Horsemen's Health System A Success

iStock 000075734267 XXXLargeEveryone knew the new Horsemen’s Health System launched by the MTHA and Maryland Jockey Club last September was needed, but no one anticipated how quickly patient numbers would rise or how successful the program of new services provided by MedStar doctors would be.

In the four months since Sept. 12, when the new professional quarters at Laurel Park were opened, more than 275 patients have been treated by MedStar physicians for issues as simple as the common cold to those as complicated as the trauma suffered by jockeys falling from their mounts.

“So far, this is probably the most helpful program I’ve seen,” says Mike Hopkins, executive director of the Maryland Racing Commission. “The partnership they’ve created [among the MJC, MTHA and MedStar] is the most productive and professionally run I’ve seen anywhere in the country. The individual record-keeping is tremendous; the availability of doctors to see patients on a regular basis; the rapid access to the MedStar network for things that can’t be dealt with at the racetrack; the welcoming atmosphere; the doctors on a regular schedule, allowing the development of doctor-patient relationships; and the electronic record-keeping that is portable – I really think this is a model program for the country and should be a standard.”

 

Hopkins elaborated that most U.S. racetracks provide “what’s required – minimum care.” The Maryland program substantially adds to it, going way beyond the minimum. The list of services being provided is long.

Doctors perform pre-performance physicals for jockeys free of charge. And if one takes a tumble, a MedStar doctor is on site to do an exam and the jockey isn’t allowed back in the saddle until he/she has a clean bill of health.

“If a jockey [or exercise rider] takes a fall, we can look them over and sign off on them right there,” says Dr. Frank Dawson, who serves as the medical director of the program from MedStar in addition to his duties as a team physician for the Baltimore Ravens. “If we fear a more serious injury, we hold them out until we are able to get them the proper tests and are sure it’s safe for them to return to riding.”

Asked how the riders have responded to the protocol, Dawson says the feedback has been phenomenal.

“There has been a level of trust developed very quickly between the riders and the physicians,” Dawson says. “They, of course, want to get back on the horses, but the level of trust has gone a long way toward the understanding that we have their best interest at heart.”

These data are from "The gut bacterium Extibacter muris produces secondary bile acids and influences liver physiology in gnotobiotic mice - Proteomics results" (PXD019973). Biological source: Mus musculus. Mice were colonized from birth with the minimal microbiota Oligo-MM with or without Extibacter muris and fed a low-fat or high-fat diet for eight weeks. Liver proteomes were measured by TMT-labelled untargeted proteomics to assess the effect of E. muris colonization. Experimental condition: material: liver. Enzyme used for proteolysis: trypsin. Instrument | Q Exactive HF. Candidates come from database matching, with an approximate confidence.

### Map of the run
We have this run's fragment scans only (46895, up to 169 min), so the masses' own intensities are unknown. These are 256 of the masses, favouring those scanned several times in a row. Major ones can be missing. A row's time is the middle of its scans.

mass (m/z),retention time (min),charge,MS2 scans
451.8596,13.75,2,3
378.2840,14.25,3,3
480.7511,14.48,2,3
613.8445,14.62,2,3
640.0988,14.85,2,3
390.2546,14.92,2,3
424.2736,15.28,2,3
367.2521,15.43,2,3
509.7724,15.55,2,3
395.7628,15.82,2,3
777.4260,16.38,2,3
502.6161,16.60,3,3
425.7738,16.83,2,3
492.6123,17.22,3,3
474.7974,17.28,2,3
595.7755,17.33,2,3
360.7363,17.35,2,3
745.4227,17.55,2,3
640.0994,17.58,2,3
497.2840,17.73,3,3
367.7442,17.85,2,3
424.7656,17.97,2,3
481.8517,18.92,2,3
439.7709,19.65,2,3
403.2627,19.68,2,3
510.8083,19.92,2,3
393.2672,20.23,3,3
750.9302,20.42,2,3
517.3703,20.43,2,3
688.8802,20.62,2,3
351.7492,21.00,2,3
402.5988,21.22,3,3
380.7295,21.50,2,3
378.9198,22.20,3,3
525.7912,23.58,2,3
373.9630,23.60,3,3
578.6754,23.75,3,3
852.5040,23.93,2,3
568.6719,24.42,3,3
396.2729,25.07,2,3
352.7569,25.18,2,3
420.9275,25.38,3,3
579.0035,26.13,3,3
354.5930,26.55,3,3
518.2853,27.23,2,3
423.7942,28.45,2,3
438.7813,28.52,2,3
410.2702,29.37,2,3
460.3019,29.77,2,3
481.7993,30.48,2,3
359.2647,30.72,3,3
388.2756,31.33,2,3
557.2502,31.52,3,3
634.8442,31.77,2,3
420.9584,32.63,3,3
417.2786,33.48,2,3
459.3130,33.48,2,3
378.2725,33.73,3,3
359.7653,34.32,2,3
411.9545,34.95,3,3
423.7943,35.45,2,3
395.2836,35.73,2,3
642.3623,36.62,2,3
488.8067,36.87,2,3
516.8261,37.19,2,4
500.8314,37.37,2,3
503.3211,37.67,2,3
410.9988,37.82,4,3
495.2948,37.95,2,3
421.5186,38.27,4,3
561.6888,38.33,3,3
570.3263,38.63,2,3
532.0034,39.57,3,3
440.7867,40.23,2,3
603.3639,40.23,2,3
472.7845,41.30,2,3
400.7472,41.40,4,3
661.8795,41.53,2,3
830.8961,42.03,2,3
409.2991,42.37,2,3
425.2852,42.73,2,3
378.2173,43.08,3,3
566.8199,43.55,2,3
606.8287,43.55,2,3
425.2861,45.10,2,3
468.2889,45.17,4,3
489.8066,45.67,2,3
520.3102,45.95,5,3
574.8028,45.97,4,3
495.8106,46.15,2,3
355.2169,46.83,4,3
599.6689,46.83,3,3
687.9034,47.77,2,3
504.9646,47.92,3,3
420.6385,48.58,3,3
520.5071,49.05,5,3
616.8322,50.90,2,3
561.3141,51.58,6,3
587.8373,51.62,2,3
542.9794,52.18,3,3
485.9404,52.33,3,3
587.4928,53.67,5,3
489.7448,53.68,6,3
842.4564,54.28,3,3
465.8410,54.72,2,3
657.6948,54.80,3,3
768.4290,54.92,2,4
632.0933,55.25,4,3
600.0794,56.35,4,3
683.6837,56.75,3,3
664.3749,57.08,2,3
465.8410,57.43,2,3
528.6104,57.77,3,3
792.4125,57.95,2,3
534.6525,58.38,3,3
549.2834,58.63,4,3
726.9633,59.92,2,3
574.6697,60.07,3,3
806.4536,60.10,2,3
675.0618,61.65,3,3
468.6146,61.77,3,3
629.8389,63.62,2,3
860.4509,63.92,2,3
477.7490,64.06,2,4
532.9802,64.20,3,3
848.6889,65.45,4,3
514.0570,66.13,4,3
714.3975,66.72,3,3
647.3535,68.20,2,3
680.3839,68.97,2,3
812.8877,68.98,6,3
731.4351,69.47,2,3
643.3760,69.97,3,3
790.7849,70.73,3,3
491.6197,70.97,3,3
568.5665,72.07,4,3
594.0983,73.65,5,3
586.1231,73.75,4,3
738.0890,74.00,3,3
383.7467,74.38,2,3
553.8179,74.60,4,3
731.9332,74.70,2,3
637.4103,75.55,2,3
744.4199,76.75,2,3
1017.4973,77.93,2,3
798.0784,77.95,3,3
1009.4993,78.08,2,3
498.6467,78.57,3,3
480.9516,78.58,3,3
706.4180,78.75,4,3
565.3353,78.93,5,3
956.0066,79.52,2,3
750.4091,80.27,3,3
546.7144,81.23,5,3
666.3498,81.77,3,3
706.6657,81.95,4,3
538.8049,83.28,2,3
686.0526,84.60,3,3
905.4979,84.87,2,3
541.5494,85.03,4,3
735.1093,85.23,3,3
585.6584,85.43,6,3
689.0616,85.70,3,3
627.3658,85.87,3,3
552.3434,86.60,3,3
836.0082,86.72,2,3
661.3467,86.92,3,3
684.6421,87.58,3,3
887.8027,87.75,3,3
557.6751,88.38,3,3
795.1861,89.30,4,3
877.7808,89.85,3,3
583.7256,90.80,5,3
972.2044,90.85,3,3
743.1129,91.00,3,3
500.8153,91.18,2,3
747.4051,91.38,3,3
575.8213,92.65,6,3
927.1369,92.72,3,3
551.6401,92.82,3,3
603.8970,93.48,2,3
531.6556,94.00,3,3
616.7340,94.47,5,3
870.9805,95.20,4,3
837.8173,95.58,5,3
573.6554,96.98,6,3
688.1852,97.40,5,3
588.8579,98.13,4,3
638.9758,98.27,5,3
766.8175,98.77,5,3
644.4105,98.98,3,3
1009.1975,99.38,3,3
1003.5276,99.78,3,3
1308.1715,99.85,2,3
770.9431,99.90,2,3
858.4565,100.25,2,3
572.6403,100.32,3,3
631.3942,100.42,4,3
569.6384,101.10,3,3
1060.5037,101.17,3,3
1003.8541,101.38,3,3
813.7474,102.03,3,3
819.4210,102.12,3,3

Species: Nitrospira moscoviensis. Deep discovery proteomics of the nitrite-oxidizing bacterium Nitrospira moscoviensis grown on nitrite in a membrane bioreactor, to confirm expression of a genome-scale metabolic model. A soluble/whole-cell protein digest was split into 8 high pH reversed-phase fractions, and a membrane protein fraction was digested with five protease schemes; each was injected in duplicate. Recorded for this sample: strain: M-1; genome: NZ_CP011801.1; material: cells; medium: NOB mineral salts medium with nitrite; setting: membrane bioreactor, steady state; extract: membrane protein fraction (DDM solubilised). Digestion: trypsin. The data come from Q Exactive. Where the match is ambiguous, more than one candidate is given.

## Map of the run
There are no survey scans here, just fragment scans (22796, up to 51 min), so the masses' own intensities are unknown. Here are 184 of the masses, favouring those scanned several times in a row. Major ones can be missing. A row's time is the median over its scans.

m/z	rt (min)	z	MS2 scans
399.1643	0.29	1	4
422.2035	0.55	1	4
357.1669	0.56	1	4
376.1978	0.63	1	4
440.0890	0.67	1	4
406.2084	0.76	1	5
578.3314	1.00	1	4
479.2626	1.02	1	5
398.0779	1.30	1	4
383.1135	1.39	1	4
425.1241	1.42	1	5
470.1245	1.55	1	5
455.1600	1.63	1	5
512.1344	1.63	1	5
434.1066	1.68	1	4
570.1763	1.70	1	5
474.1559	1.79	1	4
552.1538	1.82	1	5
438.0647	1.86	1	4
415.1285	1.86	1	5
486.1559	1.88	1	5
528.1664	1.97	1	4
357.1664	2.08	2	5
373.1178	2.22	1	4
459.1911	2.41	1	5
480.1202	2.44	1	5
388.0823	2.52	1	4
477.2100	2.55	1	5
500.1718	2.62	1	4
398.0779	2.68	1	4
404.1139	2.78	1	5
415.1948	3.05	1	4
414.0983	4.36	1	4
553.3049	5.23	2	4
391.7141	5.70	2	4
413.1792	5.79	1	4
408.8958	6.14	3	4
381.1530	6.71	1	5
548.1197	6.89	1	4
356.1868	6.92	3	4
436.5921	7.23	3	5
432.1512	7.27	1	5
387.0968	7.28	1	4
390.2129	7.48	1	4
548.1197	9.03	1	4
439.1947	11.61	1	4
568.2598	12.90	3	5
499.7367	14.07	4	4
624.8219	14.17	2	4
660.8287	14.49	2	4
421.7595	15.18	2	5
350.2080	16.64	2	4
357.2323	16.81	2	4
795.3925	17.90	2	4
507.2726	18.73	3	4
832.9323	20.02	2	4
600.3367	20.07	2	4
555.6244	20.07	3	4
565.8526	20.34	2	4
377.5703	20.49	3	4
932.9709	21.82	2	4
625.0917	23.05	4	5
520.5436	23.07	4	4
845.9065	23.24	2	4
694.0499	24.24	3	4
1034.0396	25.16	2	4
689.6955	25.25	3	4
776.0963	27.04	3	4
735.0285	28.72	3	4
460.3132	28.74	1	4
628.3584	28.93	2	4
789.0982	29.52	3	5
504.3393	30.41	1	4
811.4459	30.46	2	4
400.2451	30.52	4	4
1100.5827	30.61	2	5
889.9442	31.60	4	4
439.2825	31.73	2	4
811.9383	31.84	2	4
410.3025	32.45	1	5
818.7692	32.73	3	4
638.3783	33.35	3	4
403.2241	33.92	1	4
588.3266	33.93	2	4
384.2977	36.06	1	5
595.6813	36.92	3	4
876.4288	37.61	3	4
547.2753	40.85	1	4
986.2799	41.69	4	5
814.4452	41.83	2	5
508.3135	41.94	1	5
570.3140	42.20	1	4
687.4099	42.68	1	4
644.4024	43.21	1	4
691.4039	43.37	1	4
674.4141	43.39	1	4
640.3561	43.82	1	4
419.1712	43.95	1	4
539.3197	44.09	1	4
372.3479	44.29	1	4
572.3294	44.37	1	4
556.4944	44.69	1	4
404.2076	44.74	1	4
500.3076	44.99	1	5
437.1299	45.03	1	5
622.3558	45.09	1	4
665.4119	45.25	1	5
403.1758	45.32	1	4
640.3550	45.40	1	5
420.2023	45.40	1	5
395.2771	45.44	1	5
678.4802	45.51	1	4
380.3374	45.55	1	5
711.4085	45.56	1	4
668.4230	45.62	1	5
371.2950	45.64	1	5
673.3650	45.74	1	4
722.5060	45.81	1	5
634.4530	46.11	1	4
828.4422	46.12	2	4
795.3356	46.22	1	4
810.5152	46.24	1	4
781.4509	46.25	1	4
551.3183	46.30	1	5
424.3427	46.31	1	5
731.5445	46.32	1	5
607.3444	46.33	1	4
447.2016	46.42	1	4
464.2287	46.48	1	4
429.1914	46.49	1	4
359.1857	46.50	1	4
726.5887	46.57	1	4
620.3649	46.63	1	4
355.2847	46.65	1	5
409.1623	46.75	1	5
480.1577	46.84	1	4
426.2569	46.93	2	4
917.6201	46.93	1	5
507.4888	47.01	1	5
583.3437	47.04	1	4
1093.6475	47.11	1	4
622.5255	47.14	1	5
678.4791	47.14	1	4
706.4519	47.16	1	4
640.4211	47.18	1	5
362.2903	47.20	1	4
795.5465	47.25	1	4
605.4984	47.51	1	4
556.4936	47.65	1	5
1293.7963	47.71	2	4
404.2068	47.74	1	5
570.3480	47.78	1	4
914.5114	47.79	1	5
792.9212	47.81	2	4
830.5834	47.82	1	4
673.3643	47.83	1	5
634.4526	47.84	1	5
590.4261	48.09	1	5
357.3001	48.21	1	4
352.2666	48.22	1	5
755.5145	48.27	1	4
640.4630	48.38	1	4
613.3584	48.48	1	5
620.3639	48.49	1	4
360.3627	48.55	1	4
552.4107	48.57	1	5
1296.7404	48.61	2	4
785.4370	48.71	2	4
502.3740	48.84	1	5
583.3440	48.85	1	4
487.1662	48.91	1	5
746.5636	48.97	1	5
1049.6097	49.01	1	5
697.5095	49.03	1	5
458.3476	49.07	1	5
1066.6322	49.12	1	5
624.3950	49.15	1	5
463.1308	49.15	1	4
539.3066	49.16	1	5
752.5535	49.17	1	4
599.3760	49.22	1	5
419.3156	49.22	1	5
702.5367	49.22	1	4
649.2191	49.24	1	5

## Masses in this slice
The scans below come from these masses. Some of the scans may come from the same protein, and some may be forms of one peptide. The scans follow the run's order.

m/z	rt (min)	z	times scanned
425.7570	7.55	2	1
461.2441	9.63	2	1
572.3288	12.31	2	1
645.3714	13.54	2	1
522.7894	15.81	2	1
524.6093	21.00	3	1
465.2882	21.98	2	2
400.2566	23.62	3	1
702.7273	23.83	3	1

The on-site doctors – Dawson, Kelly Ryan, Saif Usman and Jeffrey Mayer – are serving as the horsemen’s primary care physicians and offer access to one of the nation’s most advanced systems of specialists from MedStar for continuing care.

Their schedules are posted regularly at the track kitchen and outside the newly designed professional medical office. Doctors have hours on all race days from one hour prior to the first post time until the last race.

Vaccines such as flu, pneumonia, tetanus boosters and others are available to horsemen, jockeys and track employees as well. And a continuing care program is in full swing to monitor and treat chronic conditions such as diabetes, asthma and others.

Dawson says MedStar even has a network doctor close to Laurel Park who is seeing patients that require more frequent monitoring than can be provided by the visiting on-site doctors.

And the backbone of all this is the electronic medical records system MedStar has set up to monitor the individual patients and their care.

“We closely keep track of people’s illnesses now,” says Diana Pinones, who serves as the Center Director for the program. “We can send them for bloodwork, xrays and whatever else they need. People now have primary care doctors they know and trust that follow up after they walk out our door."

Pinones says she also has been able to get horsemen qualified for Medicare, Medicaid, and other medical assistance they didn’t know they were qualified for.

“We’re here to help horsemen plain and simple,” she says. “Our workforce is a hard working bunch and often times neglect their heath because they work so much. The more assistance we can provide the better.”

Dawson says he wants it make clear it’s not a one-way street. MedStar is providing services, he says, but it wouldn’t be getting very far without the cooperation and trust of the racing community it is servicing.

“It has been a wonderful experience for every­one,” Dawson says. “I want to thank the racing community for really accepting us. As much as we are providing services to them, they have been willing to educate us about racing and the horsemen’s community. “The people are very receptive and we’ve formed a good bond and working relationship, with the staff, exercise riders, backstretch workers and with the jockeys, as well. It’s been really good for everybody. “


Dawson says the staff has been able to have low wait times and pick up the care of patients from the previous track doctors. “It’s been really great,” he says. “It really has been a smashing success.”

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